It is inevitable whenever a subject is thrust into the limelight that our own personal memories come to the fore. And naturally we want to share them.  As soon as I learned about the new movie Bohemian Rhapsody I searched for the trailer and watched part of an interview with Rami Malek.  I tried not to overdo my exposure- I didn’t watch the entire trailer or interview, just a short part of each… just enough.  Why?  Queen is why. I wanted to feel enraptured by them once again, I wanted to remember what it was like. And I wasn’t let down.

The brilliance of the band Queen- all the members, but of course the persona of Freddie Mercury, is unmatched.  Through my life I recall their music, their hits, their innovation- I stood in awe of them.  But quietly.  I was never an outright “fan”.  I- very unfortunately- never saw them live. I always stopped to listen if I heard a song playing, and honestly just felt an admiration for them that was incomparable really- especially Freddie- genius as he was.

Beyond that, Queen holds a very special place in my life. Growing up in a small cow town in Nevada, we had “both kinds of music”- country and western. Before the age of about 12 I only knew of Johnny Cash, Hank Williams, Glen Campbell, and so on.  Nothing wrong with that. But one day in 6th grade that all changed.  I heard Queen and discovered a new world.

News Of The World 8 track- still available 40 years later- on Ebay.

That day, that time, that exact moment is so distinct in my memory- probably one of the most distinct from that age. It was lunch time. I was in the school cafeteria eating lunch.  A fellow student- her name was Renee- walked in carrying something new to me, and probably new to most of the kids in the county. It was a portable tape player, playing an 8 track tape; it was 1978. The tape player was blue and plastic and had a convenient carrying handle on the top.

Still available in 2018 on Ebay- Panasonic Dynamite TNT Plunger 8 track tape player.

The music coming out of it was like none I had ever heard. It was Queen. I remember that feeling, like life had just changed, like some door had been opened up.  I remember hearing We Will Rock You…. They sure did.  And they haven’t stopped.

 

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Survival Lesson Number 1

9 December 2018

Survival lesson number one, straight from Perfection, Nevada:
Do what you can with what you’ve got.

…he’s been called many things. Gun enthusiast, monster-hunter, doomsday-prepper. He rejects all these labels. And so do I. We are survivalists.

Unfamiliar with Tremors?  See the complete set of movies on DVD!

 

George W. Bush, the Prophet

23 November 2018

I’ll admit it: the current political regime has me scared. At no time in the last 70 or so years has so much been done to degrade our safety in such a short time. Not to mention our privacy, freedom, and sanity, no matter how the media couches it or what we have actually been led to believe.

Maybe McCarthyism during the 1950’s did as much damage to the country? Either way, I have been thinking more about past presidents- those who did so much for our country and the world, and even those who seemingly did little. My first choice would be Eisenhower.  He was one of the last presidents to actually speak the truth openly and clearly. Then maybe Kennedy, who spoke a veiled sort of truth, too much of it since he needed to be killed to shut him up.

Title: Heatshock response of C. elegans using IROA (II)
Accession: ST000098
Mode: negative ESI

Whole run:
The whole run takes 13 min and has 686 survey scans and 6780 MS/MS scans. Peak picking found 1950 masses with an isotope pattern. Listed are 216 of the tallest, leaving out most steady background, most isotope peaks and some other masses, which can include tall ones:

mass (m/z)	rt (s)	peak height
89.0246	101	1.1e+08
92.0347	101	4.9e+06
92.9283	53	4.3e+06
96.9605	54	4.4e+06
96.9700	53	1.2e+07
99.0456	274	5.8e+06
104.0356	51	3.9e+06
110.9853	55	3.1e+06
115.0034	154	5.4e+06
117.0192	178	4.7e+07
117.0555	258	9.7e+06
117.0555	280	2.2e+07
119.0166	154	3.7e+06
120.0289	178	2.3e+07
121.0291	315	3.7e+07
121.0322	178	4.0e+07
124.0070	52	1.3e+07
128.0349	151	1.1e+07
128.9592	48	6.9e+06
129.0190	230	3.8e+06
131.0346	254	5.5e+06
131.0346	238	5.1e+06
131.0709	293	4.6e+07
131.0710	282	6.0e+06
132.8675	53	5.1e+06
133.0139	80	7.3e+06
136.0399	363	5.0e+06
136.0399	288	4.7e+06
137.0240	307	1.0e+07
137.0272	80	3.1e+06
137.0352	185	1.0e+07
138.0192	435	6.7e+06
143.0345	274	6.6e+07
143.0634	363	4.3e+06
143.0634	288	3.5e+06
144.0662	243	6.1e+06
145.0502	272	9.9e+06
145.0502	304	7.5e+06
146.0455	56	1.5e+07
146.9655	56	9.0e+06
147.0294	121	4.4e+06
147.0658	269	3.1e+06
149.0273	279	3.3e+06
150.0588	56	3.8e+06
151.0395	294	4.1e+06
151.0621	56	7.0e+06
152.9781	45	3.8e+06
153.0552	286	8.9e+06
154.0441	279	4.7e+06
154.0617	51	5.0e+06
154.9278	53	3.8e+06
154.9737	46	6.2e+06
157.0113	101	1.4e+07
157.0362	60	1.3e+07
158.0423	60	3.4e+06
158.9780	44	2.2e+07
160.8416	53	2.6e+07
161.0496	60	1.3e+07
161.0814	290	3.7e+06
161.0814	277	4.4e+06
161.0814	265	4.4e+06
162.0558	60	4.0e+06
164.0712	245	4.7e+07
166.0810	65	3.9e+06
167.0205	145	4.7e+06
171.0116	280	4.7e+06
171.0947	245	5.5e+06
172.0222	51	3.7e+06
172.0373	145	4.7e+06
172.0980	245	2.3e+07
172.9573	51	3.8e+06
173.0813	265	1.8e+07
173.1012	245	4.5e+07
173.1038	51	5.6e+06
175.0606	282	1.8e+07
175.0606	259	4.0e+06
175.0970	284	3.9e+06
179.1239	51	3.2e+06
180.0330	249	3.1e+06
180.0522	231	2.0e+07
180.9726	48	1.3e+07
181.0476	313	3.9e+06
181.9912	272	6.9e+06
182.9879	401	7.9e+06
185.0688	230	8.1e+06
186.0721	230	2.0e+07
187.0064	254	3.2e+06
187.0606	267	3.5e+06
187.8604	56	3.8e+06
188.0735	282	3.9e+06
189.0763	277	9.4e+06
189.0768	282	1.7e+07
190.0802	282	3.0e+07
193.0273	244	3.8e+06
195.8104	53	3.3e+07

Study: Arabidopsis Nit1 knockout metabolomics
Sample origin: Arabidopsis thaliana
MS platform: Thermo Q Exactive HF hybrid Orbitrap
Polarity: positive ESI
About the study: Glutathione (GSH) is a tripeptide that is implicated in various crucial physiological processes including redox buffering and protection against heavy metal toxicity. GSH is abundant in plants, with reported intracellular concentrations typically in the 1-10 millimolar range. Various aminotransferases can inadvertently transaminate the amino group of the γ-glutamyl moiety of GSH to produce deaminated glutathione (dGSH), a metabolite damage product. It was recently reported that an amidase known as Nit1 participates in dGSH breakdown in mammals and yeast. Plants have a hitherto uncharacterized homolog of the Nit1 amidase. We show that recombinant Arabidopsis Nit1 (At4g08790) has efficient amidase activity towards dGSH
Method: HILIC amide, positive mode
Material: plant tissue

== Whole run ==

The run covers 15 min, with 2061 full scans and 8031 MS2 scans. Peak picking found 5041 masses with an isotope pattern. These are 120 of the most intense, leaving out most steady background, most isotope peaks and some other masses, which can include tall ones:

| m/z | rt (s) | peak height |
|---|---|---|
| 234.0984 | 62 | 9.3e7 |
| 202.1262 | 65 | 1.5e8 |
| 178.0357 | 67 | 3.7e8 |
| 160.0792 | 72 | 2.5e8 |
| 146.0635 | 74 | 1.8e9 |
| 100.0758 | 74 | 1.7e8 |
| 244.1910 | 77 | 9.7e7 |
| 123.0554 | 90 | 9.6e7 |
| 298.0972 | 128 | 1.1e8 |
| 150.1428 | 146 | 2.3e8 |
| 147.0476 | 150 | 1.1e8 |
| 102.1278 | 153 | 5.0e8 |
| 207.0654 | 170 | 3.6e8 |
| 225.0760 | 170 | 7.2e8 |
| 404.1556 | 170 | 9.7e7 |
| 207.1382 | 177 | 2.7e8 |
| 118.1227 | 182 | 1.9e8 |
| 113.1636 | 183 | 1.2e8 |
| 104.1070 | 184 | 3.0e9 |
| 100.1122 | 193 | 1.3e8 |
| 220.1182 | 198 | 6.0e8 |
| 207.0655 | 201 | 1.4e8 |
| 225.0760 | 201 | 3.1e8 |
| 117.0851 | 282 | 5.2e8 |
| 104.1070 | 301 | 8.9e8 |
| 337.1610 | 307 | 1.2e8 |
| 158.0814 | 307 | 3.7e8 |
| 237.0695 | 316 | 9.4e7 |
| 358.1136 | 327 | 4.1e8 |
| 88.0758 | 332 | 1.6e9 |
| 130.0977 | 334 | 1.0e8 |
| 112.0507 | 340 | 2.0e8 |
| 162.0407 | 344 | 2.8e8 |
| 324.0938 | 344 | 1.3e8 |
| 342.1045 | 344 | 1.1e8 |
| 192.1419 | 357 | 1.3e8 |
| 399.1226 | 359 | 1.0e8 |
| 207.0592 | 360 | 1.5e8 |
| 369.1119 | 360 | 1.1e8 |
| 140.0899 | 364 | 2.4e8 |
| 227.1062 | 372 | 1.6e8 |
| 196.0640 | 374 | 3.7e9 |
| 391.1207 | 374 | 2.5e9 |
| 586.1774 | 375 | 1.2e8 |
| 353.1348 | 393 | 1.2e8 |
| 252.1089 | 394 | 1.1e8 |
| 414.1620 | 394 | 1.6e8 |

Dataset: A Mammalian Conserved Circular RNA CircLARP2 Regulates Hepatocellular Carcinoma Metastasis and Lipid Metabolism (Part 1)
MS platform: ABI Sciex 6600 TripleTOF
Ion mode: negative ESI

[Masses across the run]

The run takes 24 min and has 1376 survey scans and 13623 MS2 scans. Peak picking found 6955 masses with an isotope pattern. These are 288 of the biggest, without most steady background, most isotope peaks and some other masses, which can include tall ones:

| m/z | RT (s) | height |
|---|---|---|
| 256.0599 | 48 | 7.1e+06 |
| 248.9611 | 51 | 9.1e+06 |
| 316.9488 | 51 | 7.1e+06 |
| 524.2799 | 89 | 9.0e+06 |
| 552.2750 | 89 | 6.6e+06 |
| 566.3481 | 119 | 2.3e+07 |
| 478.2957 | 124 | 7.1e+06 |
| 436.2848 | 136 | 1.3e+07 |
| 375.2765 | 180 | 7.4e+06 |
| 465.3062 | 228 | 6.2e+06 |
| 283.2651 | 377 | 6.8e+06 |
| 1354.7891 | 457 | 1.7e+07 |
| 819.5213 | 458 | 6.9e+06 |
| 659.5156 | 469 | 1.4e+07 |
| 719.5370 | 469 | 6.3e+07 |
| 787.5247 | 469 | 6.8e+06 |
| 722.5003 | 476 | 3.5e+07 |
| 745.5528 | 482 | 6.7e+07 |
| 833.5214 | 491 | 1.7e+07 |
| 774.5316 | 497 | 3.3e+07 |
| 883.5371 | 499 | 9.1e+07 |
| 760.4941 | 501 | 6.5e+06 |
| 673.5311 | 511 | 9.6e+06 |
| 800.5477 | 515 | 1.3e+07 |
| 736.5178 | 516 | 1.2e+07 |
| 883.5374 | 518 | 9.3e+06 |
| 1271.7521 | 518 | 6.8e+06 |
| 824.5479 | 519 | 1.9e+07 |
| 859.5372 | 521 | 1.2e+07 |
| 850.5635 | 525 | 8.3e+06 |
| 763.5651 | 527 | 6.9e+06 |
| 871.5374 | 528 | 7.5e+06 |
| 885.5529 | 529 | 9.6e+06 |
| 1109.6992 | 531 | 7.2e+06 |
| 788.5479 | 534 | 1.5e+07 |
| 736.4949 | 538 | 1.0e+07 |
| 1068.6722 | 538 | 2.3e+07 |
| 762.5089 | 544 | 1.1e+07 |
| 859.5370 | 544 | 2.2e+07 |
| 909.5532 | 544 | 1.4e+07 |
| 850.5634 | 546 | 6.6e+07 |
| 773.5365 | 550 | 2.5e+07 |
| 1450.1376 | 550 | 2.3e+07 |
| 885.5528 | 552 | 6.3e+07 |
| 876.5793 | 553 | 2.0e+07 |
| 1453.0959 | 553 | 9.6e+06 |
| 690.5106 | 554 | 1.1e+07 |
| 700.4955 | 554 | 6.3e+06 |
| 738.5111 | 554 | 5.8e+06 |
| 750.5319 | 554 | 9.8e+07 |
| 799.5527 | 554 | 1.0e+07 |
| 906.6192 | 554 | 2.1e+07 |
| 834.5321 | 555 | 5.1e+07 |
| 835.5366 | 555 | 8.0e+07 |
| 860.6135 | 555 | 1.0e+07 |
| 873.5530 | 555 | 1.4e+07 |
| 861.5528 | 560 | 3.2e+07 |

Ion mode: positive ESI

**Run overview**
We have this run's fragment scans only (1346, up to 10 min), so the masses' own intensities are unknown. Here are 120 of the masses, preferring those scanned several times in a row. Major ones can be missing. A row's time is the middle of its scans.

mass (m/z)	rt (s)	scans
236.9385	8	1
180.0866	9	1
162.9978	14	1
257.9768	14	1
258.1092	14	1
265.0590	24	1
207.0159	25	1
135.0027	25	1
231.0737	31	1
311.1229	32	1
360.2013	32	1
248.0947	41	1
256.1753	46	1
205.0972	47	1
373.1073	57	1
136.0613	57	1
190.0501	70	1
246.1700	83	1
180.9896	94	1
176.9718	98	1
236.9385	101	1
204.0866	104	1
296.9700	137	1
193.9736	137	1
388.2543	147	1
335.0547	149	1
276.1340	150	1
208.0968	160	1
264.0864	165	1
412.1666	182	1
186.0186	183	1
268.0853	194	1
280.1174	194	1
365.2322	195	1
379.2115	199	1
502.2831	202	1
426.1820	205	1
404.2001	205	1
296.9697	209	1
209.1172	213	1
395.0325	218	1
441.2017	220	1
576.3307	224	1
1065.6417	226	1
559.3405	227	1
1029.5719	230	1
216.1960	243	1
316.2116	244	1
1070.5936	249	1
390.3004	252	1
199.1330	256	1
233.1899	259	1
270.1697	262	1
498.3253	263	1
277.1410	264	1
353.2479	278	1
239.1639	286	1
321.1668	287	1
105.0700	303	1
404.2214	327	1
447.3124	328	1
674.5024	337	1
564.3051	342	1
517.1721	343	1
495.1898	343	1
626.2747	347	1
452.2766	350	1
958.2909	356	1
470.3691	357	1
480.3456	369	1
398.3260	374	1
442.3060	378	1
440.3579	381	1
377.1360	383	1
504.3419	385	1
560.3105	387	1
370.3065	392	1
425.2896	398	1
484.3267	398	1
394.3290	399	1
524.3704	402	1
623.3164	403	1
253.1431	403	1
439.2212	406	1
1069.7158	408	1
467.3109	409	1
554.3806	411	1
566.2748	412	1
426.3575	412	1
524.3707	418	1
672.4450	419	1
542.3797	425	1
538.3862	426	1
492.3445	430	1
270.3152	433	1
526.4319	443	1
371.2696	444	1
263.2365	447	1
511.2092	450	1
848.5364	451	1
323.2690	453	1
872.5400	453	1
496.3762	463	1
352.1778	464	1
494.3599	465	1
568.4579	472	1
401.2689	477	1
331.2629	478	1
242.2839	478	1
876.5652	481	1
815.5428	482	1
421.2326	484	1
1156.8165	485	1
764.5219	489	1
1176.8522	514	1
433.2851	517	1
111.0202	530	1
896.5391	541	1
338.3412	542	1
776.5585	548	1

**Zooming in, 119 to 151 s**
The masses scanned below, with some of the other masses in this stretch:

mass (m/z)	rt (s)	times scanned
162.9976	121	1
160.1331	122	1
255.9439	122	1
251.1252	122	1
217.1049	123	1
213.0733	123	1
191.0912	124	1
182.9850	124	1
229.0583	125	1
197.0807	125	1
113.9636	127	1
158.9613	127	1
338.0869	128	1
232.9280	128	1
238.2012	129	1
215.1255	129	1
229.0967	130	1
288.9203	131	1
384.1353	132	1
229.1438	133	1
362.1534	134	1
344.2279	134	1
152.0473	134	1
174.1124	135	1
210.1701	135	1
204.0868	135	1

Finally, I skip forward to George W. Bush. How much truth he actually spoke during his presidency is questionable, and open to interpretation.  But I did find a brilliant and eloquently expressed piece of commentary from the former president on Trump’s inauguration address.  I found it in one of the recent releases supporting my premise that we are well down the road to self-destruction with the current regime. See The Empty Throne by Ivo Daalder and James Lindsay for more. Also see The Jungle Grows Back by Robert Kagan for more on our current situation.

Back to Bush- according to a quote in The Empty Throne, Bush is said to have remarked at the conclusion of Trump’s inaugural address, “That was some weird shit.” Nothing could be more accurate.  And here we are, nearing year 3 of some of the weirdest shit in my lifetime.

After recent introductions in both the Wall Street Journal and the New York Times, reading Iris Origo’s A Chill In The Air: An Italian War Diary, 1939-1940 was a given. I was sold in the first few sentences, as I suspected I would be on reading about how Origo wrote, thought, and treated the subject of Italy on the brink of war.

Iris Origo was the daughter of an English mother and an American father. She married Antonio Origo, an Italian aristocrat. They settled in a run down estate called La Foce in Italy’s Tuscany region and began the monumental task of rejuvenating the estate, the local economy, and the local population. In doing so she was able to get and insider’s view of Italian life, even though she forever considered herself an outsider.

Origo’s writing style- that of an observer, aloof, often in the from of reportage, makes her writing all the more interesting. It flows as beautifully as a diary, but it is more- it is that and more- a report on daily life in Italy during some of the darkest days in history.

Origo had access to diplomats, politicians, and the very wealthy. But she also had access to people across the socio-economic spectrum- including the farmers and laborers in the fields of her own villa. She gives accounts of interactions with friends, family, neighbors, and the person in the street on the coming war. She touches on the changes that affect everyone- military call-up, gasoline rationing, the ban on the sale of coffee. She includes commentary from both anti-fascist and fascist sources, from supporters of Hitler and Germany, to their avowed enemies. She presents her own observations as well as propaganda straight from Italian government offices.